Risk Management is more than a Risk Assessment

Earlier this year after a session I gave at a conference, an attendee who was new to information security, and had just been assigned this responsibility at a mid-sized organization in the healthcare industry, asked if he could visit with me for a while about risk management. Well, of course! During the course of our conversation I learned that he had gotten some very bad advice about risk management in general, and risk assessments in particular. I know from reading various comments throughout the social media discussion sites that bad advice is becoming far too common, with many vendors touting in their marketing materials that their risk assessment methodology is the only acceptable, or “the only bona fide” way that it can be done, or that risk management is synonymous with risk assessment. Wrong and wrong!

“Risk management is the same as risk assessment”

Wrong! I’ve heard this statement many times over the years by business leaders with no information security background, but with resource approval powers. I’ve also heard it from IT folks new to information security responsibilities. It is important to understand that a risk assessment is an important and valuable tool that is part of the full risk management process, but it is far from being the only tool. There are other important and necessary actions that should be part of a risk management program. Generally a risk management program should include:

  1. Context establishment: You must determine the organization’s business, the value of information to the business, and the contexts within which the business operates to effectively identify and then successfully manage information risks.
  2. Risk assessment: At a high level, this is a structured and repeatable process for identifying (through quantitative and/or qualitative measures) risks to information assets within the context of an established scope of inspection for business practices.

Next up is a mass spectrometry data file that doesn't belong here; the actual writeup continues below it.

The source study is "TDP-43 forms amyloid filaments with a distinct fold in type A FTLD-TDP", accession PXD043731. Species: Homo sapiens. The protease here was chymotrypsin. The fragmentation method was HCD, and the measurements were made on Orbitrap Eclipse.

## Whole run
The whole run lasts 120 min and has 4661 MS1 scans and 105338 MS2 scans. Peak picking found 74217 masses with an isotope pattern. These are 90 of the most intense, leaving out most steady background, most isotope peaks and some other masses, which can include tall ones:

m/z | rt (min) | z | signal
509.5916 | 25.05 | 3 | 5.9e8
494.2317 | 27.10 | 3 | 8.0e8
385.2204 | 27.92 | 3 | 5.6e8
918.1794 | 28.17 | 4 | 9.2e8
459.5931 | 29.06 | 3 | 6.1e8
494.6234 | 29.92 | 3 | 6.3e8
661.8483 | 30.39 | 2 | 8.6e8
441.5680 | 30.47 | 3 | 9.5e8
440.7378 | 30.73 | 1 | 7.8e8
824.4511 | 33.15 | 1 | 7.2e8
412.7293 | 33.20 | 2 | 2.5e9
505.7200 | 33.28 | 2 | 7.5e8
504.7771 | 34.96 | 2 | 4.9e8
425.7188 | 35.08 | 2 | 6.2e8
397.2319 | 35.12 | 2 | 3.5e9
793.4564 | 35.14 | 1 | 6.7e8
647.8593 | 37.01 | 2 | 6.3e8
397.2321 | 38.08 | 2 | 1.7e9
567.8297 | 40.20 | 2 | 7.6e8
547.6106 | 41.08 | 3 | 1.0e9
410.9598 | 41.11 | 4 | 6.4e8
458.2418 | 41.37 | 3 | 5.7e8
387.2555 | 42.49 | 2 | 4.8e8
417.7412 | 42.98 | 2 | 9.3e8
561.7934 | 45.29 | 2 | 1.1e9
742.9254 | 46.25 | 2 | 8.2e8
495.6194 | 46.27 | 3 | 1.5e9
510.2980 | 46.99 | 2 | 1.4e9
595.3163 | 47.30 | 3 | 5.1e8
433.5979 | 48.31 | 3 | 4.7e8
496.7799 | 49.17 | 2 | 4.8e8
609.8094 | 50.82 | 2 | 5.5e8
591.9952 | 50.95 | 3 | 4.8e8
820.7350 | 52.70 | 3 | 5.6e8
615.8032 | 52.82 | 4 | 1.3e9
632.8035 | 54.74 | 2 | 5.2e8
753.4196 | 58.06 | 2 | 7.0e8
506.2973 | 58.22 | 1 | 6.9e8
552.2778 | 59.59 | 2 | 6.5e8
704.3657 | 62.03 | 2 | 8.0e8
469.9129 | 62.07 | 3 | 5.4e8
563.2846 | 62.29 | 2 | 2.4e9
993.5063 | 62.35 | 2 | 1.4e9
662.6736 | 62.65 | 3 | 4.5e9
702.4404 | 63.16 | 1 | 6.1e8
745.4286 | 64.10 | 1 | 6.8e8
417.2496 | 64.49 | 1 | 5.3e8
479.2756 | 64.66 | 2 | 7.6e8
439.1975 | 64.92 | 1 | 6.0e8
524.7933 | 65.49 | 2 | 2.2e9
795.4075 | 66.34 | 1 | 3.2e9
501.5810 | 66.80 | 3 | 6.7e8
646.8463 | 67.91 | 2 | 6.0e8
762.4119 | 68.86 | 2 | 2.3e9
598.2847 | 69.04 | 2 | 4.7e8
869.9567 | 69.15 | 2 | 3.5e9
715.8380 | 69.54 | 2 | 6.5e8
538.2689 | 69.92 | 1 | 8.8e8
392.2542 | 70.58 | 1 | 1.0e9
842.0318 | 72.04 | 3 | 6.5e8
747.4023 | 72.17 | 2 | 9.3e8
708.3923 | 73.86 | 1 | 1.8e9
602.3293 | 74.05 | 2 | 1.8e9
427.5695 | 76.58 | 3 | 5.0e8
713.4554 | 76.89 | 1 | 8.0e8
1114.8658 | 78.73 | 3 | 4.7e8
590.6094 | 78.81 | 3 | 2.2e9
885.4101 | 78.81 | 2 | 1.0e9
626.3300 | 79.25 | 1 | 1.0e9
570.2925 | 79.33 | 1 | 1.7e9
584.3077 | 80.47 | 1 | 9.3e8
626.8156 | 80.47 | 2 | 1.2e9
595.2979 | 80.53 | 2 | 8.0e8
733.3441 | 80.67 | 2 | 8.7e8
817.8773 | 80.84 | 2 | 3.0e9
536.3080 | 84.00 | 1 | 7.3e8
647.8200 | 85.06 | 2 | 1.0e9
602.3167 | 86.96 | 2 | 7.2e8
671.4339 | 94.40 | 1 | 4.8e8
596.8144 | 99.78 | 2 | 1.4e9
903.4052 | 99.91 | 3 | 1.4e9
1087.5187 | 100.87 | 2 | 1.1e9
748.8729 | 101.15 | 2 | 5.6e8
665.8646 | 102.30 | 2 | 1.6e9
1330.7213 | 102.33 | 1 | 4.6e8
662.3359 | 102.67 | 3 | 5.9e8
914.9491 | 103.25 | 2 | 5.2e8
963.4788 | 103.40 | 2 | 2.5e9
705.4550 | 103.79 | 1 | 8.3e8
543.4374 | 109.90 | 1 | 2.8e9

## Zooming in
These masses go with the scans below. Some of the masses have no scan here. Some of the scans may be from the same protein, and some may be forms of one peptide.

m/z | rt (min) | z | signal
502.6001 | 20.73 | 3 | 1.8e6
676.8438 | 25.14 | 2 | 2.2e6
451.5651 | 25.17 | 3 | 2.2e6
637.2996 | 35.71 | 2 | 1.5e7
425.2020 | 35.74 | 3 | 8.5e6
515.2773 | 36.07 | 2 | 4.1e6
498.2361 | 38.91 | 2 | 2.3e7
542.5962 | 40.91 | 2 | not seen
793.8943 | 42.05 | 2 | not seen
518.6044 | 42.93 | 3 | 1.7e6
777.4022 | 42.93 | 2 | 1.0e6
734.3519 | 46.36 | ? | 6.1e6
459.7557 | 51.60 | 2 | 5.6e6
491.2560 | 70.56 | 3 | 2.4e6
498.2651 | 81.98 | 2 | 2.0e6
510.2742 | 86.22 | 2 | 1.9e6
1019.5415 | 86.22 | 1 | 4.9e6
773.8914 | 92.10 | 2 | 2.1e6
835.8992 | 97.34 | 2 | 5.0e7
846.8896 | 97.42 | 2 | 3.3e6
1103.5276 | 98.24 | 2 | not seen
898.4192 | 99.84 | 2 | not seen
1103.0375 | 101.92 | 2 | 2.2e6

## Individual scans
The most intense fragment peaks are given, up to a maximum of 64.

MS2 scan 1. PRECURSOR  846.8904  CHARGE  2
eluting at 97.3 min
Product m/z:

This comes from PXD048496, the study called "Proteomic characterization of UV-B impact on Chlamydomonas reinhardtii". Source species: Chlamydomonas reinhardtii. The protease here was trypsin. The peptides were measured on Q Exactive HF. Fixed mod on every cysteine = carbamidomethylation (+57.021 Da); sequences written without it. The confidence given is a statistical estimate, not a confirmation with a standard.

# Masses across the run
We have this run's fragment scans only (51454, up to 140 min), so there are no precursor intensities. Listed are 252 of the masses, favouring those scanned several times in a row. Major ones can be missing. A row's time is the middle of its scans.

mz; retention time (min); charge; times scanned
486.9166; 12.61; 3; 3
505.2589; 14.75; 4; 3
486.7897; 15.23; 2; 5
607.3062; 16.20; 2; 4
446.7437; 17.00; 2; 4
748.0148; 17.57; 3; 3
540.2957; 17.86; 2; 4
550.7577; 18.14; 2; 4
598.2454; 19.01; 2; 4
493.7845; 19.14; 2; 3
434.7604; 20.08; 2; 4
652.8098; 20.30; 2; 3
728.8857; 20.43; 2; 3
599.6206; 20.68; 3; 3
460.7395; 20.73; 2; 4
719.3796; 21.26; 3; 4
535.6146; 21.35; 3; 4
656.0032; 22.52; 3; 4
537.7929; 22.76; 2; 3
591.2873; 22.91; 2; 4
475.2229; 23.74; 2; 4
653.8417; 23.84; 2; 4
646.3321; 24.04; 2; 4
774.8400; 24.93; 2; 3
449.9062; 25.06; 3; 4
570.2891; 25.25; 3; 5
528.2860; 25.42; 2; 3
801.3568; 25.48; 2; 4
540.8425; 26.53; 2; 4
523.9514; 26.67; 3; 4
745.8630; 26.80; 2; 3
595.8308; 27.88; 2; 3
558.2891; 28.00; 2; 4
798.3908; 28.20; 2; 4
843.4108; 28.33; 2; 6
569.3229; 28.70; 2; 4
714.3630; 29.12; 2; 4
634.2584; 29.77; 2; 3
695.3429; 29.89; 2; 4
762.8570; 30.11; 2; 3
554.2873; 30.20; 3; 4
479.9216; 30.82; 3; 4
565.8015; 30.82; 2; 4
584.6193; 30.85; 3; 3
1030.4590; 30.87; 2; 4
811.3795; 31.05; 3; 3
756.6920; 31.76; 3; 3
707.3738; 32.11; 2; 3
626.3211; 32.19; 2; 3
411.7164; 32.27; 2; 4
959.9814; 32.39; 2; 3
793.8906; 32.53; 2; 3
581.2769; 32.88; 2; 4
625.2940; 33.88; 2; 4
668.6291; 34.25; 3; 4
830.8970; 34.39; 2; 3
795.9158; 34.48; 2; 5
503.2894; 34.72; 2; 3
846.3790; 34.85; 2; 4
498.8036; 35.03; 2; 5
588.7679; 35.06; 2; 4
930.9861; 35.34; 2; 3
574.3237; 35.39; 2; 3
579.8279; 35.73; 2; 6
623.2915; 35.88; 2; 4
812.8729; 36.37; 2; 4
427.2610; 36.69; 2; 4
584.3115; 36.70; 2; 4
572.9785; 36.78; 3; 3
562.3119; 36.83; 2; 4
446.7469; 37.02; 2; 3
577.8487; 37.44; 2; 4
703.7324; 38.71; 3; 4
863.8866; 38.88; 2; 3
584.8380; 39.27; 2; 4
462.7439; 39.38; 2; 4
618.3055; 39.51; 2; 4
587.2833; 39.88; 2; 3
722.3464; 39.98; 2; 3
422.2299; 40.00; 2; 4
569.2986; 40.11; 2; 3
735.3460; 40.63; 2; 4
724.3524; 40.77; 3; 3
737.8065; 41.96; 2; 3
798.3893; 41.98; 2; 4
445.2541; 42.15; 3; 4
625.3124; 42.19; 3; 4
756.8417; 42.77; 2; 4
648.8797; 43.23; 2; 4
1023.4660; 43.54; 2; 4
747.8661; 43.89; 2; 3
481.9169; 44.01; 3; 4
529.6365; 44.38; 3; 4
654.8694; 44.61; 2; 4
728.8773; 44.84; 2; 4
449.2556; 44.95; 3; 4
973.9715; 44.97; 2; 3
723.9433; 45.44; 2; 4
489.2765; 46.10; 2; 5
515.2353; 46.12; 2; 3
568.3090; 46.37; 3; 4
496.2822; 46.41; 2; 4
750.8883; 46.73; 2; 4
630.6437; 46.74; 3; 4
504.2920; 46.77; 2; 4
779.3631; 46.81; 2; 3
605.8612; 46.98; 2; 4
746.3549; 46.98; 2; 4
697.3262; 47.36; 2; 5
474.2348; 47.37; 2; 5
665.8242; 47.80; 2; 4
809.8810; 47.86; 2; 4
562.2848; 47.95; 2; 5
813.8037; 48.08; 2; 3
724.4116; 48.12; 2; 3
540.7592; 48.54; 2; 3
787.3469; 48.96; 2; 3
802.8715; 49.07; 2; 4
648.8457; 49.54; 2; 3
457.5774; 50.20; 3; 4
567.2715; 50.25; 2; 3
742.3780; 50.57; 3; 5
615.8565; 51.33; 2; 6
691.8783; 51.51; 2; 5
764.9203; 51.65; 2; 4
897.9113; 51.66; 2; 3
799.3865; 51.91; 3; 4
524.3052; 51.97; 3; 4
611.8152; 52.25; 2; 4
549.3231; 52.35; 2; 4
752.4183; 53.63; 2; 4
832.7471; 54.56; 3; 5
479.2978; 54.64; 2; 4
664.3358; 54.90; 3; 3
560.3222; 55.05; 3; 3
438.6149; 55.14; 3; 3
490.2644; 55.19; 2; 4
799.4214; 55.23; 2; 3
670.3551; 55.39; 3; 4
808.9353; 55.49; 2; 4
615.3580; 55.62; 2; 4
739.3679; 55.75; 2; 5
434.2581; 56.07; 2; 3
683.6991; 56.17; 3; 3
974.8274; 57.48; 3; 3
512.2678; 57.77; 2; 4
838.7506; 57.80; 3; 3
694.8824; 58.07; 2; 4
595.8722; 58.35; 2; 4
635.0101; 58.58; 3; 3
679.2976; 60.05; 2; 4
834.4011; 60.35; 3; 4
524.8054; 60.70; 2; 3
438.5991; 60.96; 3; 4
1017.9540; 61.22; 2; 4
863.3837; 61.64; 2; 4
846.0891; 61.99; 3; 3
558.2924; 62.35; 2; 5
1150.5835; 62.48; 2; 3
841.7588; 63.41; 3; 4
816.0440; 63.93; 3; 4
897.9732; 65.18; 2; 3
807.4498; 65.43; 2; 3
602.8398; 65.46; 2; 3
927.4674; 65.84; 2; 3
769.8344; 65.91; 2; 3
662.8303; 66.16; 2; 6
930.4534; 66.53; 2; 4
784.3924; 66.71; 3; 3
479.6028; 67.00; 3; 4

3. Risk treatment: This is determining, using the prioritization of risks from the risk assessment, the most appropriate controls within the context of the applicable scope of business to reduce, retain, avoid, or transfer the identified risks.
  4. Risk acceptance: When identified risks have been mitigated through the risk treatments, then the appropriate business leaders must determine if the level of remaining risk is acceptable and then the appropriate responsible individual/team should formally document this decision.
  5. Risk communication: The risk information identified throughout all the other risk management steps should be appropriately communicated from the decision maker(s) to the key stakeholders.
  6. Risk monitoring and review: This is so critical, and so often not done!  As changes are made within the business environment, existing risk levels will change and new risks will be created. Activities, beyond the formal risk assessment, should occur on an ongoing basis to identify the changes within the context of the organization as early as possible.

This list of program elements demonstrates that while risk assessment is an important part of the overall risk management process, there are many other activities necessary as well. By the way, each of these risk management topics is more fully defined within ISO/IEC 27005.